Police arrests LockBit ransomware members, release decryptor in global crackdown

Original Source: Bleeping Computer

Law enforcement arrested two operators of the LockBit ransomware gang in Poland and Ukraine, created a decryption tool to recover encrypted files for free, and seized over 200 crypto-wallets after hacking the cybercrime gang's servers in an international crackdown operation.

French and U.S. judicial authorities also issued three international arrest warrants and five indictments targeting other LockBit threat actors.

Two of the indictments were unsealed by the U.S. Justice Department against two Russian nationals, Artur Sungatov and Ivan Gennadievich Kondratiev (aka Bassterlord), for their involvement in LockBit attacks.

Previous charges against Lockbit ransomware actors include Mikhail Vasiliev (November 2022), Ruslan Magomedovich Astamirov (June 2023), Mikhail Pavlovich Matveev aka Wazawaka (May 2023)

Operation Cronos

The global LockBit crackdown was coordinated by Operation Cronos, a task force headed by the U.K. National Crime Agency (NCA) and coordinated in Europe by Europol and Eurojust. The investigation began in April 2022 at Eurojust, following a request from the French authorities.

"The months-long operation has resulted in the compromise of LockBit's primary platform and other critical infrastructure that enabled their criminal enterprise," Europol said today.

"This includes the takedown of 34 servers in the Netherlands, Germany, Finland, France, Switzerland, Australia, the United States and the United Kingdom.

"This infrastructure is now under law enforcement control, and more than 14 000 rogue accounts responsible for exfiltration or infrastructure have been identified and referred for removal by law enforcement."

Europol has told BleepingComputer that those rogue accounts were used by LockBit members to host tools and software used in attacks and to store data stolen from companies.

As part of Operation Cronos, law enforcement also retrieved over 1,000 decryption keys from the seized LockBit servers. Using these decryption keys, the Japanese Police, the NCA, and the Federal Bureau of Investigation (FBI) developed a LockBit 3.0 Black Ransomware decryption tool with Europol's support.

This free decryptor is now available via the 'No More Ransom' portal. BleepingComputer contacted Europol to learn if the decryptor only helps LockBit victims after a certain date, but a response was not immediately available.

At this time, it is unknown how much cryptocurrency was stored in the 200 seized wallets. However, it may be possible for victims who paid ransom demands to recover some of their ransomware payments now, like the FBI previously did for Colonial Pipeline and various healthcare orgs.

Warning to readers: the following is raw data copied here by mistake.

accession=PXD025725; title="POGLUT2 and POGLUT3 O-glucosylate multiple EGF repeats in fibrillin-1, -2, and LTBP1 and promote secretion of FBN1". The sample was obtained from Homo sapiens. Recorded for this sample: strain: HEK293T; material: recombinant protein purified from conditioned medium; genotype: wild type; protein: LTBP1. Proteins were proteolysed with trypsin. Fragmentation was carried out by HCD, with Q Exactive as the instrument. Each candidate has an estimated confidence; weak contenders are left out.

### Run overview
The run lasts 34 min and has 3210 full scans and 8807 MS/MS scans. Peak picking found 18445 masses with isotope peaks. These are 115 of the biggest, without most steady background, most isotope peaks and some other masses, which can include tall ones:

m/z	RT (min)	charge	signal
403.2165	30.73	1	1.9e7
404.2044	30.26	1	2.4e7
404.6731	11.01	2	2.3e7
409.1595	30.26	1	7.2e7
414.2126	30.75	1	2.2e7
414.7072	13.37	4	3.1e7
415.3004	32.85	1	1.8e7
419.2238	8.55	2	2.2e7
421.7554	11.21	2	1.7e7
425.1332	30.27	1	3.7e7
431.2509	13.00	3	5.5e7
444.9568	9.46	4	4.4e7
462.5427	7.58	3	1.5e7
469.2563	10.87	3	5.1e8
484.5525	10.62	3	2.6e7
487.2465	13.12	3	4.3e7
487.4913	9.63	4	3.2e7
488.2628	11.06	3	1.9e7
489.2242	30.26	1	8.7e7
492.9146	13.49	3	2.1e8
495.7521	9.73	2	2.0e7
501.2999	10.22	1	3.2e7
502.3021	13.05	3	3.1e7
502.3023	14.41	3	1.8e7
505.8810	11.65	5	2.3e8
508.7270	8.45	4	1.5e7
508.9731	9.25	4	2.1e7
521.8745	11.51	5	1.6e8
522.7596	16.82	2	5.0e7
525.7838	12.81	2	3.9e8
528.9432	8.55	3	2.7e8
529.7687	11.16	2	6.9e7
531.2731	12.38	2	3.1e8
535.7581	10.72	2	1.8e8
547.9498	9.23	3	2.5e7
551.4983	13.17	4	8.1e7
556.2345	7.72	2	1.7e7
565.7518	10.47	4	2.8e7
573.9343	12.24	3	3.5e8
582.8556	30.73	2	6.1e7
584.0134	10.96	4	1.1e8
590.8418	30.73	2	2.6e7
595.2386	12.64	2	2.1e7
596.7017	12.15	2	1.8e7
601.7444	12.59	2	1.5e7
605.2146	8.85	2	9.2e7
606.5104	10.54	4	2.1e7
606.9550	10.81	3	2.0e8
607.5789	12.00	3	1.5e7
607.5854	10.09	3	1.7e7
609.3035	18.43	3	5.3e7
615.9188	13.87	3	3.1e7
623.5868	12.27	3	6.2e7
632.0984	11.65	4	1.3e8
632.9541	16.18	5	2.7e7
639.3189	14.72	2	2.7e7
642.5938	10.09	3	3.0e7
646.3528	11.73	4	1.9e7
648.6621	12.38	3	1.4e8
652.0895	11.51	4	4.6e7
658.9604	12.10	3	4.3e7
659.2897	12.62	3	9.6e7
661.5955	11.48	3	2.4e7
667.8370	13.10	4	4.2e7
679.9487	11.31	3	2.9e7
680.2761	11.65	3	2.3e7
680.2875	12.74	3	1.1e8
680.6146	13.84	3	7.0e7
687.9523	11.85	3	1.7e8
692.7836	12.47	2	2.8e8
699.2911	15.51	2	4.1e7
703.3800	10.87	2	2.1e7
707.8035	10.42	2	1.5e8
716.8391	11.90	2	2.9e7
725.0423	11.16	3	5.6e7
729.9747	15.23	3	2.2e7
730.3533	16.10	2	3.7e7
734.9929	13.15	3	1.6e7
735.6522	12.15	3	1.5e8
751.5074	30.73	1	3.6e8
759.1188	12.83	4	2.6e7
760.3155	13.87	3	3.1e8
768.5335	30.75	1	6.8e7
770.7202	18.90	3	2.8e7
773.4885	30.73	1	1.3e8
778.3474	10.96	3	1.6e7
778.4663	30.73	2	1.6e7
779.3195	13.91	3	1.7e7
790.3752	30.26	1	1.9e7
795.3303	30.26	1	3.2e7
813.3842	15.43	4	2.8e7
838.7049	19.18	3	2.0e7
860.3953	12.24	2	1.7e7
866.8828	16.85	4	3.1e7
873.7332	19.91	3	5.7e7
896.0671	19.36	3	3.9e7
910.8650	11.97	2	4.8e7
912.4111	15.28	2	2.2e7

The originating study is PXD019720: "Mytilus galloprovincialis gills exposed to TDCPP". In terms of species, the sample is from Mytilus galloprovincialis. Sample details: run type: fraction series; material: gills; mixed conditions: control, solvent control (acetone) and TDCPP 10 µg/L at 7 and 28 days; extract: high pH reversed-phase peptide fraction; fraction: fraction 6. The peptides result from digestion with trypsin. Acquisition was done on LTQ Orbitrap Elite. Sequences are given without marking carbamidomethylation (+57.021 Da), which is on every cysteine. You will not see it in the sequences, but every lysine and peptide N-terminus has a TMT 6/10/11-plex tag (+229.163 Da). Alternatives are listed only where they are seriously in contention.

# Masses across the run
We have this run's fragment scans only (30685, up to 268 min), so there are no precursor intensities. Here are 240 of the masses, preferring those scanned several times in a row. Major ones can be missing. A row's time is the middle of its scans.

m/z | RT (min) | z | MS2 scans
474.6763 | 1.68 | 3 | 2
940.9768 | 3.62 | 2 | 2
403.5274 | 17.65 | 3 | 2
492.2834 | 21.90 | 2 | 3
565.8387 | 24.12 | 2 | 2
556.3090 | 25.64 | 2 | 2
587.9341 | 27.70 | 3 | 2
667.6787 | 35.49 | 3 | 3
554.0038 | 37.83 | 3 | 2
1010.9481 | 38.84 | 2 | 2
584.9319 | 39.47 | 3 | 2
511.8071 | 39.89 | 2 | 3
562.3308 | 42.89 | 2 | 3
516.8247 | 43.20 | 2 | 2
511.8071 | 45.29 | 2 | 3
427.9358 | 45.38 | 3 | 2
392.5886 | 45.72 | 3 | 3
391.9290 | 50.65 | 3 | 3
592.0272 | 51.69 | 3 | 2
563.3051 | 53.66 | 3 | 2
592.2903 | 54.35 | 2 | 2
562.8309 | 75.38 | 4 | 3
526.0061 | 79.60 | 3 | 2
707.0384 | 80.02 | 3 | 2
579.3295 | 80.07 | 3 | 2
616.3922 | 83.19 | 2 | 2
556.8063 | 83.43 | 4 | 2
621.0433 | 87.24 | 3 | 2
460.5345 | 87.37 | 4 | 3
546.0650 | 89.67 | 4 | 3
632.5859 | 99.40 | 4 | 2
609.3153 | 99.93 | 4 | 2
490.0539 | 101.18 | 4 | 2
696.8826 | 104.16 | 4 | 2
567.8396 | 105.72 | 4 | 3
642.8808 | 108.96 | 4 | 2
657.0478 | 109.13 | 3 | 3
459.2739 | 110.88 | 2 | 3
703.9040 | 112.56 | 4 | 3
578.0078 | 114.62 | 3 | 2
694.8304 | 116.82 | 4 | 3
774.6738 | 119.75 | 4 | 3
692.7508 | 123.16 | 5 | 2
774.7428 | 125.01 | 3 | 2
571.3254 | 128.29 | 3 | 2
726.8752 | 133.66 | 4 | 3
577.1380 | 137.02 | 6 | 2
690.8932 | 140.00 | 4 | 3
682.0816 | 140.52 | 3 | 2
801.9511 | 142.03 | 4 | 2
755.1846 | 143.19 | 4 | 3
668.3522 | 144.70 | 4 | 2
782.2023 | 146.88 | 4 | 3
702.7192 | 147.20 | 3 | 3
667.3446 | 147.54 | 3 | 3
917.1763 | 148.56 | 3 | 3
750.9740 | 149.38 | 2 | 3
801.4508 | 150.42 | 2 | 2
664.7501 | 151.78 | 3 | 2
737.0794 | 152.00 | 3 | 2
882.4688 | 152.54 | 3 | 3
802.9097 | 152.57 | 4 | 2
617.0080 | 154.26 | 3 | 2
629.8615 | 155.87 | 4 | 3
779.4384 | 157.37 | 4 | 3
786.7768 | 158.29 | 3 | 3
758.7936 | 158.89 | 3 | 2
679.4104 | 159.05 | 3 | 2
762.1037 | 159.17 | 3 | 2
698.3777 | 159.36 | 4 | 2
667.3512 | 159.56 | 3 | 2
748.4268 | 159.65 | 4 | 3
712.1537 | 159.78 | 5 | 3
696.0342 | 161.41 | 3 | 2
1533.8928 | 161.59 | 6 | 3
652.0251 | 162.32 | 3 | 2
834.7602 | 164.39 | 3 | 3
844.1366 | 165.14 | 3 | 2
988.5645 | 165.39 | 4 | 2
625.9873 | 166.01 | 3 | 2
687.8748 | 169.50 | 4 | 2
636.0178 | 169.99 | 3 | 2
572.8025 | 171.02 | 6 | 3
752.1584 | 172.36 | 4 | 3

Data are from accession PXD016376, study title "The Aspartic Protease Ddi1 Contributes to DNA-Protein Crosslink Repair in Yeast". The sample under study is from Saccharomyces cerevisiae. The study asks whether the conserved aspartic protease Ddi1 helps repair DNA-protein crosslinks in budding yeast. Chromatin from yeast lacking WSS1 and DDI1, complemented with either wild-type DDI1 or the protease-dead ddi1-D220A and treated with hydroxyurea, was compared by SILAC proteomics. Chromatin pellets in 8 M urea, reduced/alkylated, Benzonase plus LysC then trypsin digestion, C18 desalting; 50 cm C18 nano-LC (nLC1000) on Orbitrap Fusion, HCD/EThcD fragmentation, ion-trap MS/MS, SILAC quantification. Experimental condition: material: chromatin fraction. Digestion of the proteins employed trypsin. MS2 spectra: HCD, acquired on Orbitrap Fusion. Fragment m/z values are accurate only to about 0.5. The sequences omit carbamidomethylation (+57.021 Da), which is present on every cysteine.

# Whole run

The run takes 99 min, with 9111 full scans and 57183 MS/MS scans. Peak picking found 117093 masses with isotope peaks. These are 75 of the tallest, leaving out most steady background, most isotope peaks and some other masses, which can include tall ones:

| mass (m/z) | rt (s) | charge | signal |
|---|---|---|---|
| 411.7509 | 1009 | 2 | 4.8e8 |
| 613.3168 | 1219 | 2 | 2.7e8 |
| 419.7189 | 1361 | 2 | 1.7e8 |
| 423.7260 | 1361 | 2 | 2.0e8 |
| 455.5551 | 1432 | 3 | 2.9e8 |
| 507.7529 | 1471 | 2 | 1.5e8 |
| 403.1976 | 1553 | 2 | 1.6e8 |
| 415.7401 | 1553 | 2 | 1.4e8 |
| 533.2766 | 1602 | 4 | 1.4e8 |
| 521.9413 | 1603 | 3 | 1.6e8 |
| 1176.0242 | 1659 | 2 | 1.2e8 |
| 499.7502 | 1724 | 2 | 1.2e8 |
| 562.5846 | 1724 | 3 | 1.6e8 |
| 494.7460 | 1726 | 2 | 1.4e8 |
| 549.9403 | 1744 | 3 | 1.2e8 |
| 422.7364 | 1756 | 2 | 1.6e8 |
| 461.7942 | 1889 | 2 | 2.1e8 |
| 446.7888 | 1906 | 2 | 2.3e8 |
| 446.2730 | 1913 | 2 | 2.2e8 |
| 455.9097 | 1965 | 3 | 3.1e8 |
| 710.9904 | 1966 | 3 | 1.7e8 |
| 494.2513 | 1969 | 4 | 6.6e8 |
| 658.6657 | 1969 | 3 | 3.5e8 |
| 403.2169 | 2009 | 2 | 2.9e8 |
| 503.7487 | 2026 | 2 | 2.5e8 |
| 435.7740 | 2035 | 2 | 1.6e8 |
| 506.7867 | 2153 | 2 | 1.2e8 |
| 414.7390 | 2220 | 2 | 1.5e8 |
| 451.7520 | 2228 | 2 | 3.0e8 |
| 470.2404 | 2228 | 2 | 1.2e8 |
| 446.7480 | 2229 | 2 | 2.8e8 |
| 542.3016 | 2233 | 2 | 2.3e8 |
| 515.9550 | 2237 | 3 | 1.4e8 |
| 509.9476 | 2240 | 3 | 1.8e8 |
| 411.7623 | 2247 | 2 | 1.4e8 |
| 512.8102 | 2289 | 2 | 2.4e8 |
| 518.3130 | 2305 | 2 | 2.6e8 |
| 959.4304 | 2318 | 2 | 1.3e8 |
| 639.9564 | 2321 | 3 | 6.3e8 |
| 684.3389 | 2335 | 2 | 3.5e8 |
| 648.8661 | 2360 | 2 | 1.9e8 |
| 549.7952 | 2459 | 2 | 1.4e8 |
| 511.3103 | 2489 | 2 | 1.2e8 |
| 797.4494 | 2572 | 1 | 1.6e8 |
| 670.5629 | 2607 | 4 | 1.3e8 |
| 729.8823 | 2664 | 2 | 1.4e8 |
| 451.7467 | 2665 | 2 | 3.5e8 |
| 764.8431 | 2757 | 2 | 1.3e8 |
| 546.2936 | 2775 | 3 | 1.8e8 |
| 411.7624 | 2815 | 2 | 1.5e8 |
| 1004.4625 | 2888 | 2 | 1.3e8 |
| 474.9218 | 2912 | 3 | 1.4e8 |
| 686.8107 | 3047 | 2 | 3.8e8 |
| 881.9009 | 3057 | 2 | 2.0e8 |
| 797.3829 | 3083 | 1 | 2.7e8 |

Europol says that they have gathered a "vast amount" of data about the LockBit operation, which will be used in ongoing operations targeting the leaders of the group, as well as its developers and affiliates.

LockBit infrastructure seized

As part of this joint action, the NCA has taken control of LockBit servers used to host data stolen from victims' networks in double extortion attacks and the gang's dark web leak sites.

LockBit's dark websites were taken down yesterday, showing seizure banners that revealed the disruption resulted from an ongoing international law enforcement action.

The ransomware group's affiliate panel has also been seized by the police, now showing a message to affiliates after they log in that their information, LockBit source code, chats, and victim information were also seized.

"We have source code, details of the victims you have attacked, the amount of money extorted, the data stolen, chats, and much, much more," the message reads.

"We may be in touch with you very soon. Have a nice day. Regards, The National Crime Agency of the U.K., the FBI, Europol, and the Operation Cronos Law Enforcement Task Force."

LockBit leak site after seizure
LockBit leak site after seizure (BleepingComputer)

Who is LockBit?

The LockBit ransomware-as-a-service (RaaS) operation surfaced in September 2019 and has since been linked to or has claimed attacks on many high-profile organizations worldwide, including Boeing, the UK Royal Mail, the Continental automotive giant, and the Italian Internal Revenue Service.

In a joint advisory released in June, U.S. cybersecurity authorities and partners worldwide estimated that LockBit had extorted at least $91 million from U.S. organizations after as many as 1,700 attacks since 2020.

Today, the U.S. Department of Justice said the gang had over 2,000 victims and collected more than $120 million in ransom payments after demands totaling hundreds of millions of dollars.

Most recently, Bank of America warned customers of a data breach after third-party service provider Infosys McCamish Systems (IMS) was hacked in an attack claimed by LockBit.

In recent years, international law enforcement operations have also led to the seizure of servers and dark websites used by ALPHV (BlackCat) and Hive ransomware.

Source URL: https://www.bleepingcomputer.com/news/security/police-arrests-lockbit-ransomware-members-release-decryptor-in-global-crackdown/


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